Looking to source hardware for Autonomous Mobile Robots (AMRs) or Automatic Guided Vehicle (AGVs)? Learn what it is a stake when choosing hardware for mobile robotic applications.
Summer is here! You have probably been daydreaming and counting the days to finally leave the office, get on a plane and land on a peaceful, green tropical jungle in the Caribbean or Central America.
Jungles are interesting places for birdwatching, trekking, and hiking. They are great places to reset your biological cycle and reconnect with nature, really. But they are not the magical, static, peaceful places we think of. A full-on battle for resources is going on under our noses.
Flora and fauna are in constant competition for resources. They are fighting to survive. And that is just the thing, not all will survive because resources are limited. For example, trees compete for soil, sunlight, oxygen, and water.
Nowadays, thanks to Industry 4.0 latest technology trends, automation and robotics are ranking as a priority in research, development, and implementation in many companies. After all, we have been attempting to create machines that perform repetitive and dangerous tasks in our behalf since the Greeks.
Good news! We have succeeded in giving machines an essential role in many factories thanks to their precision in production lines. You can check out online many success stories about lights out factories, particularly in the automotive industry.
Nevertheless, there are still great untapped opportunities in mobile applications. And one of the great challenges to overcome have to do with the limited resources inside a robot to gather and process data to make decisions and act.
How to win the battle? Below we provide a few aspects you need to consider when selecting hardware for mobile robotic applications.
The fist factor to consider is space. Mobile robots strive for compact footprint. The smaller the robot, the easier it can navigate through different facilities: airports, supermarkets, warehouses, stores, hospitals, among others. Mobile robots also need to adjust to construction standards or current application sizes, like AGVs adjusting to current car or truck sizes. As a result, you need to work with miniaturized components and design flexibility on boards. In other words, the robot’s computing capabilities are competing for space with motors, drivers, cabling, ports, power source, etc. Every single inch counts, and you can’t afford to oversize any component inside the robot.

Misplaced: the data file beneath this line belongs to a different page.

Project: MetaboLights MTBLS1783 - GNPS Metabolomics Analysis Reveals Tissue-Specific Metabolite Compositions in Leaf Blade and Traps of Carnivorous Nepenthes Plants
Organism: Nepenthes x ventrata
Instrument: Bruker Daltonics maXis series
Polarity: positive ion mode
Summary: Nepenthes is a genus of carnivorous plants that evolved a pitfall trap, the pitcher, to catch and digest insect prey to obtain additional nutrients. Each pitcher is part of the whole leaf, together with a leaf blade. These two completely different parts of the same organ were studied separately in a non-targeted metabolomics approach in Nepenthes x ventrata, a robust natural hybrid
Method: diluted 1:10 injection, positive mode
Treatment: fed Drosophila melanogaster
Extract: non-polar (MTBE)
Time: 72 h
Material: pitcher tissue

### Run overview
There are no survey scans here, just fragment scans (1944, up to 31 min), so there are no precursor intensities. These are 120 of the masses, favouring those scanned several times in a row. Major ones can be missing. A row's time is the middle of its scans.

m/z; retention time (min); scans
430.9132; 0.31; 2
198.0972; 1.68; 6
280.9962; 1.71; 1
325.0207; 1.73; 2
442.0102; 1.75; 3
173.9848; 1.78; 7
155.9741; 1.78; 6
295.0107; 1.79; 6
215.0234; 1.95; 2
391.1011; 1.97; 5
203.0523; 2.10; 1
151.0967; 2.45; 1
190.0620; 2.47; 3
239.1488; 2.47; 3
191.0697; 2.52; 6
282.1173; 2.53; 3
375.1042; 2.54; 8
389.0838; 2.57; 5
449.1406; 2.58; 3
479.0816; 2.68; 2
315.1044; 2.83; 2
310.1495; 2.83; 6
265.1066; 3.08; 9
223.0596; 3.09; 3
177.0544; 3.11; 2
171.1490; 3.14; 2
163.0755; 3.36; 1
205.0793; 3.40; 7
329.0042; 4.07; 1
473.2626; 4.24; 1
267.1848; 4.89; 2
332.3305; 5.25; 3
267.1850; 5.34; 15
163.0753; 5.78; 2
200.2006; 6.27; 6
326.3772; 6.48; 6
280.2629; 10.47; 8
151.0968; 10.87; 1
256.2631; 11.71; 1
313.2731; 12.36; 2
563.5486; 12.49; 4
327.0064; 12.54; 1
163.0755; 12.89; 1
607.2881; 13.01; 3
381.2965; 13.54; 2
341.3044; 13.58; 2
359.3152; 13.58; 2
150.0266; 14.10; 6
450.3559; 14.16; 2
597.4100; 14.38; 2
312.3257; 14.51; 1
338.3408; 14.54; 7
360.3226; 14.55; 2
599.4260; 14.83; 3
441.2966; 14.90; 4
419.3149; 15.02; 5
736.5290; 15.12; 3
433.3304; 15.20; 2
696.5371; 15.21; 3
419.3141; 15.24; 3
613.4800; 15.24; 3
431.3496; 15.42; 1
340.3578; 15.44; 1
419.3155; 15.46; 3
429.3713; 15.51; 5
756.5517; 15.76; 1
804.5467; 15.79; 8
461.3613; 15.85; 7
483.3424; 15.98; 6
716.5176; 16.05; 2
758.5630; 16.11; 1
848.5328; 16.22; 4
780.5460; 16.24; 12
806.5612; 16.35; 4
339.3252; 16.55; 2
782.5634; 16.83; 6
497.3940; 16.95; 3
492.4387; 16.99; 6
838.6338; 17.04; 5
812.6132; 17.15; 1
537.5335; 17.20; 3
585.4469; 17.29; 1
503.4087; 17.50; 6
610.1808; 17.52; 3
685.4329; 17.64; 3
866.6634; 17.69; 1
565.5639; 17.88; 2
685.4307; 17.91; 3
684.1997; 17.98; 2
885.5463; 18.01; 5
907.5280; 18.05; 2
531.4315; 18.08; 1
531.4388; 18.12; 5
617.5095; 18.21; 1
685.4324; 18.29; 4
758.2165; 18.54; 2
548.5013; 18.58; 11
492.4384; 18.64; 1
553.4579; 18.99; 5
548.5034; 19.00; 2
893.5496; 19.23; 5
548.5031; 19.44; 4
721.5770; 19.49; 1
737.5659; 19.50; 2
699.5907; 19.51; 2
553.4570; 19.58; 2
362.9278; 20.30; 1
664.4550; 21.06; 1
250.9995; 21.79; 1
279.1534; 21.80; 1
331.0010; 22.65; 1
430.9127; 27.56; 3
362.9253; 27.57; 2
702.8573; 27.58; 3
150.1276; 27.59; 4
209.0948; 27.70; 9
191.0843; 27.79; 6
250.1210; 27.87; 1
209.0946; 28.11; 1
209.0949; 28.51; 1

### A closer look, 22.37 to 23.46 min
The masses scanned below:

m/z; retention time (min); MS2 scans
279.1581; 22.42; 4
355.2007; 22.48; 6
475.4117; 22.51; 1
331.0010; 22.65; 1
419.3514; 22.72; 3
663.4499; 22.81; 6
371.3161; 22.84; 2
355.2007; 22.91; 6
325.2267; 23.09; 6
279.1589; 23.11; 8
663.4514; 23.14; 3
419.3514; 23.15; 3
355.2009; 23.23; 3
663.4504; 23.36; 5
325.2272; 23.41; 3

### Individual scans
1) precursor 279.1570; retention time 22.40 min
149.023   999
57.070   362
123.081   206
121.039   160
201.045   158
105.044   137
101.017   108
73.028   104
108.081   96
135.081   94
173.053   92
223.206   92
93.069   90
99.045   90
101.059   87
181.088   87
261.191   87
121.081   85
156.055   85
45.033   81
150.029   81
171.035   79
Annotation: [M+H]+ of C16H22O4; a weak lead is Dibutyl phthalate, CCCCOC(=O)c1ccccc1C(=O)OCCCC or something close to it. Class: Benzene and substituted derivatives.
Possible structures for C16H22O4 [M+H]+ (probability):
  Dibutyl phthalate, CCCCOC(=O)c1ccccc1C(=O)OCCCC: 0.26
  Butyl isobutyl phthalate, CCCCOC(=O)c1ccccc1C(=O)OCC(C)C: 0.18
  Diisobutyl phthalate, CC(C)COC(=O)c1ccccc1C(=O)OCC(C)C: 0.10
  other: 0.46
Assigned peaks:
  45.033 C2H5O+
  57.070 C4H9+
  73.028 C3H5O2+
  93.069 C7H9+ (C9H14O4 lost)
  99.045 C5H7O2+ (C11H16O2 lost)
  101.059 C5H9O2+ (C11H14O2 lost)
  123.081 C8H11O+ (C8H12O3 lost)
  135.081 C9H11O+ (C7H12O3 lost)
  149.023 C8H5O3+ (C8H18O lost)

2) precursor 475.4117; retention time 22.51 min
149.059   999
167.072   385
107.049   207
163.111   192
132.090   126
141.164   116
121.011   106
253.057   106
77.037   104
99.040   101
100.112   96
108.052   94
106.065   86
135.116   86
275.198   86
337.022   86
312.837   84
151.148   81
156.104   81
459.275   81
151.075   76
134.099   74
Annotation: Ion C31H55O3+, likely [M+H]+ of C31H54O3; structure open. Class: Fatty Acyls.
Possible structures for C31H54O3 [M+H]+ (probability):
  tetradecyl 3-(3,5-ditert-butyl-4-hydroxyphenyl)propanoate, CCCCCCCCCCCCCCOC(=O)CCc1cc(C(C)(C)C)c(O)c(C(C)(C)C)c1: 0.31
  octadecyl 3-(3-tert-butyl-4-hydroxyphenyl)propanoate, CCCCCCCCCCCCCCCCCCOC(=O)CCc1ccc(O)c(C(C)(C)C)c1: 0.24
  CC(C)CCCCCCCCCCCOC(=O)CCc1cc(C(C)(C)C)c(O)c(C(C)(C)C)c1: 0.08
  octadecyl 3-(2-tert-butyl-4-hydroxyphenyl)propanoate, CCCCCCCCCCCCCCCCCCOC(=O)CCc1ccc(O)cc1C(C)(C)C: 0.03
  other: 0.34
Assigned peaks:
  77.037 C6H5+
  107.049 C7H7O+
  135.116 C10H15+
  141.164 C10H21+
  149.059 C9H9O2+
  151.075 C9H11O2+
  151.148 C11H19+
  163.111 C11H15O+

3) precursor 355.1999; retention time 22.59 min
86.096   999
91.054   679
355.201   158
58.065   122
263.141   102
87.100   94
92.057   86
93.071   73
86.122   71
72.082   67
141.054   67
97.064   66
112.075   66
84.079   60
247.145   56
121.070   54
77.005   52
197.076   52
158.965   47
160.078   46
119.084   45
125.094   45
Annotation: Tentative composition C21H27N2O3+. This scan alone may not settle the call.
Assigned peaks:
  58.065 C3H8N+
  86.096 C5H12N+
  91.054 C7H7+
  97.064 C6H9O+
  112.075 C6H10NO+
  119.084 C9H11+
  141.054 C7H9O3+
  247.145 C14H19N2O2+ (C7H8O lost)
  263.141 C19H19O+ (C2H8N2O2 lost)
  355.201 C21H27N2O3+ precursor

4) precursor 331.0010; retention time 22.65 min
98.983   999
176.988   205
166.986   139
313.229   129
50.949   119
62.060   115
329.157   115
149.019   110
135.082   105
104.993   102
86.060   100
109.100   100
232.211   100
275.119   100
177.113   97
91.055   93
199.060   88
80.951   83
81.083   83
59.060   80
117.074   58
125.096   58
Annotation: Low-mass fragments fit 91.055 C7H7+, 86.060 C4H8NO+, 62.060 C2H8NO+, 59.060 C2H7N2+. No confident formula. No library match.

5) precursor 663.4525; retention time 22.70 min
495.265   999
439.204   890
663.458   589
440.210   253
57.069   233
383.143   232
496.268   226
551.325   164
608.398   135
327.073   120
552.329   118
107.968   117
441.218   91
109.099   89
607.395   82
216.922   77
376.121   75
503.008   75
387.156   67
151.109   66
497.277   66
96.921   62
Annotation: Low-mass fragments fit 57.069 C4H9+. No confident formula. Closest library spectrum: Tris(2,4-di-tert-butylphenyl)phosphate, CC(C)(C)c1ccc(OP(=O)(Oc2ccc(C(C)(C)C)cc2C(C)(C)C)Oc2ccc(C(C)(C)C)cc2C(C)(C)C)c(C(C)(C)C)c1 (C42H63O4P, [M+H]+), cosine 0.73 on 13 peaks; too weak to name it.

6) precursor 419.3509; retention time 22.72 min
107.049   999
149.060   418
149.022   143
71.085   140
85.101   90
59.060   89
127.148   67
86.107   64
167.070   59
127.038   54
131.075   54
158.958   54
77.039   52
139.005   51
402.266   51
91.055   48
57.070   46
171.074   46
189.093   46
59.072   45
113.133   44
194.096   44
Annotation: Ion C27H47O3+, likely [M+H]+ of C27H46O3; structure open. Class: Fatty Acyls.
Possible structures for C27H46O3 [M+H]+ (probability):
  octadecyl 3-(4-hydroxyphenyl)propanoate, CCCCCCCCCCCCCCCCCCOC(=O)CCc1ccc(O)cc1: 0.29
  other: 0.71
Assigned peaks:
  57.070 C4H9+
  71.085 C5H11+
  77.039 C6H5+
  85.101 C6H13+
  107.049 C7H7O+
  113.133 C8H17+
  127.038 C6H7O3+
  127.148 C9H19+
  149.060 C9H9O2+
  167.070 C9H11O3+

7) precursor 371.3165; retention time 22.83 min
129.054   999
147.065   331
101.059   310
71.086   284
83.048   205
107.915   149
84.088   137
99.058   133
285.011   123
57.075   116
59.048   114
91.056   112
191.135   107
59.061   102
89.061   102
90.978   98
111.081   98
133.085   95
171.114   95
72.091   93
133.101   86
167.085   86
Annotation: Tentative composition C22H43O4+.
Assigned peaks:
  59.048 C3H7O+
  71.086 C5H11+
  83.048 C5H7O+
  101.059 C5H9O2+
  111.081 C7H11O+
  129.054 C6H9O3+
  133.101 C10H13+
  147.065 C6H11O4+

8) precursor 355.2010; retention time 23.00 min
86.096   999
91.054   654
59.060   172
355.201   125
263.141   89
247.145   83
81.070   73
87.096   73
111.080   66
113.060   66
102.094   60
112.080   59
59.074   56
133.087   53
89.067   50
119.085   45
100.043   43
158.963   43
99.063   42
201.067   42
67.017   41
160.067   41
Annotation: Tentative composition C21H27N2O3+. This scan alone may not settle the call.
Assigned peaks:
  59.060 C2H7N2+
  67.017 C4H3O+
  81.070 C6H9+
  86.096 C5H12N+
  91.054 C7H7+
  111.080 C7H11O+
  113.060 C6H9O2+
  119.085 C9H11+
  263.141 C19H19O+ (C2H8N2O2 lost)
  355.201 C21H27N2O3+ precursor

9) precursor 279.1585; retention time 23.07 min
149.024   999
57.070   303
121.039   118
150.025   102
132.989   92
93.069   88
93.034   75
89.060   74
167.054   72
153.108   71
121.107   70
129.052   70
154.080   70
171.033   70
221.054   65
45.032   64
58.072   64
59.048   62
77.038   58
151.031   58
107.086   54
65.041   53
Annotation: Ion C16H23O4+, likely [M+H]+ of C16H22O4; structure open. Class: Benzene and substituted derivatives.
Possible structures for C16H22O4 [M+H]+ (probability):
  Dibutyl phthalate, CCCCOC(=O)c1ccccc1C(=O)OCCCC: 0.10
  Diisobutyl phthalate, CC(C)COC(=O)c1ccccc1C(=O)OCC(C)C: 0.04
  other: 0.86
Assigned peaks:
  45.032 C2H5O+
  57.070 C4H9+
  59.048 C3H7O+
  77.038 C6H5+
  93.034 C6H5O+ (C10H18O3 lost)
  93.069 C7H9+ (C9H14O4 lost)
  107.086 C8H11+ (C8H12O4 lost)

All activities require a power source. Stationary applications can connect to a stable and constant power supply, rendering it almost limitless and requiring little space within the equipment. When we think about mobile applications, power becomes a priority as it is limited and entails a significant percentage of footprint. We are talking about batteries and charging stations. There are two ways to tackle this issue:
As a summary, use power wisely starting at the board and power supply level.
One of the biggest problems in enclosed, compact spaces is clearance and ventilation. Specialized industrial hardware components are designed to work in high temperatures and confined environments. Another important difference between regular commercial components and industrial ones is lifecycle management. Industrial components are designed to be manufactured for a lot longer than regular components. Plus, if you own the design, you can also control the manufacturing for more time. This allows you to protect your initial capital investment on design and developing which in turns helps you prolong post-sales services of your robots. If you want to learn more, you can read this blog.
Robots are usually created with a mission. Thus, they must be able to gather and process data to make decisions and act. Simple, right? So, after considering space constraints, harsh environment conditions, and power supply limitations, you must design strong processing capabilities that can handle the workload. This is where you decide if your robot will do all processing independently or will connect to a network to partly process data in a server. In that case, you must consider the board components as well as the servers installed in your data center or facility in addition to IOT equipment. Finally, if your AMR/AGV will be connecting to the internet or an intranet you must take security precautions. You can read more about hardware security in our Cybersecurity Blog Series.
As you can see, mobile robots are the result of a battle of soil, sunlight, oxygen, and water. The trick to be successful in designing and building these systems is learning how to balance each of these priorities to perform the desirable tasks.
This is just the beginning. If you want to continue learning about hardware considerations for AMRs or AGVs, check out this blog post about mobile robotic applications.
See All Blogs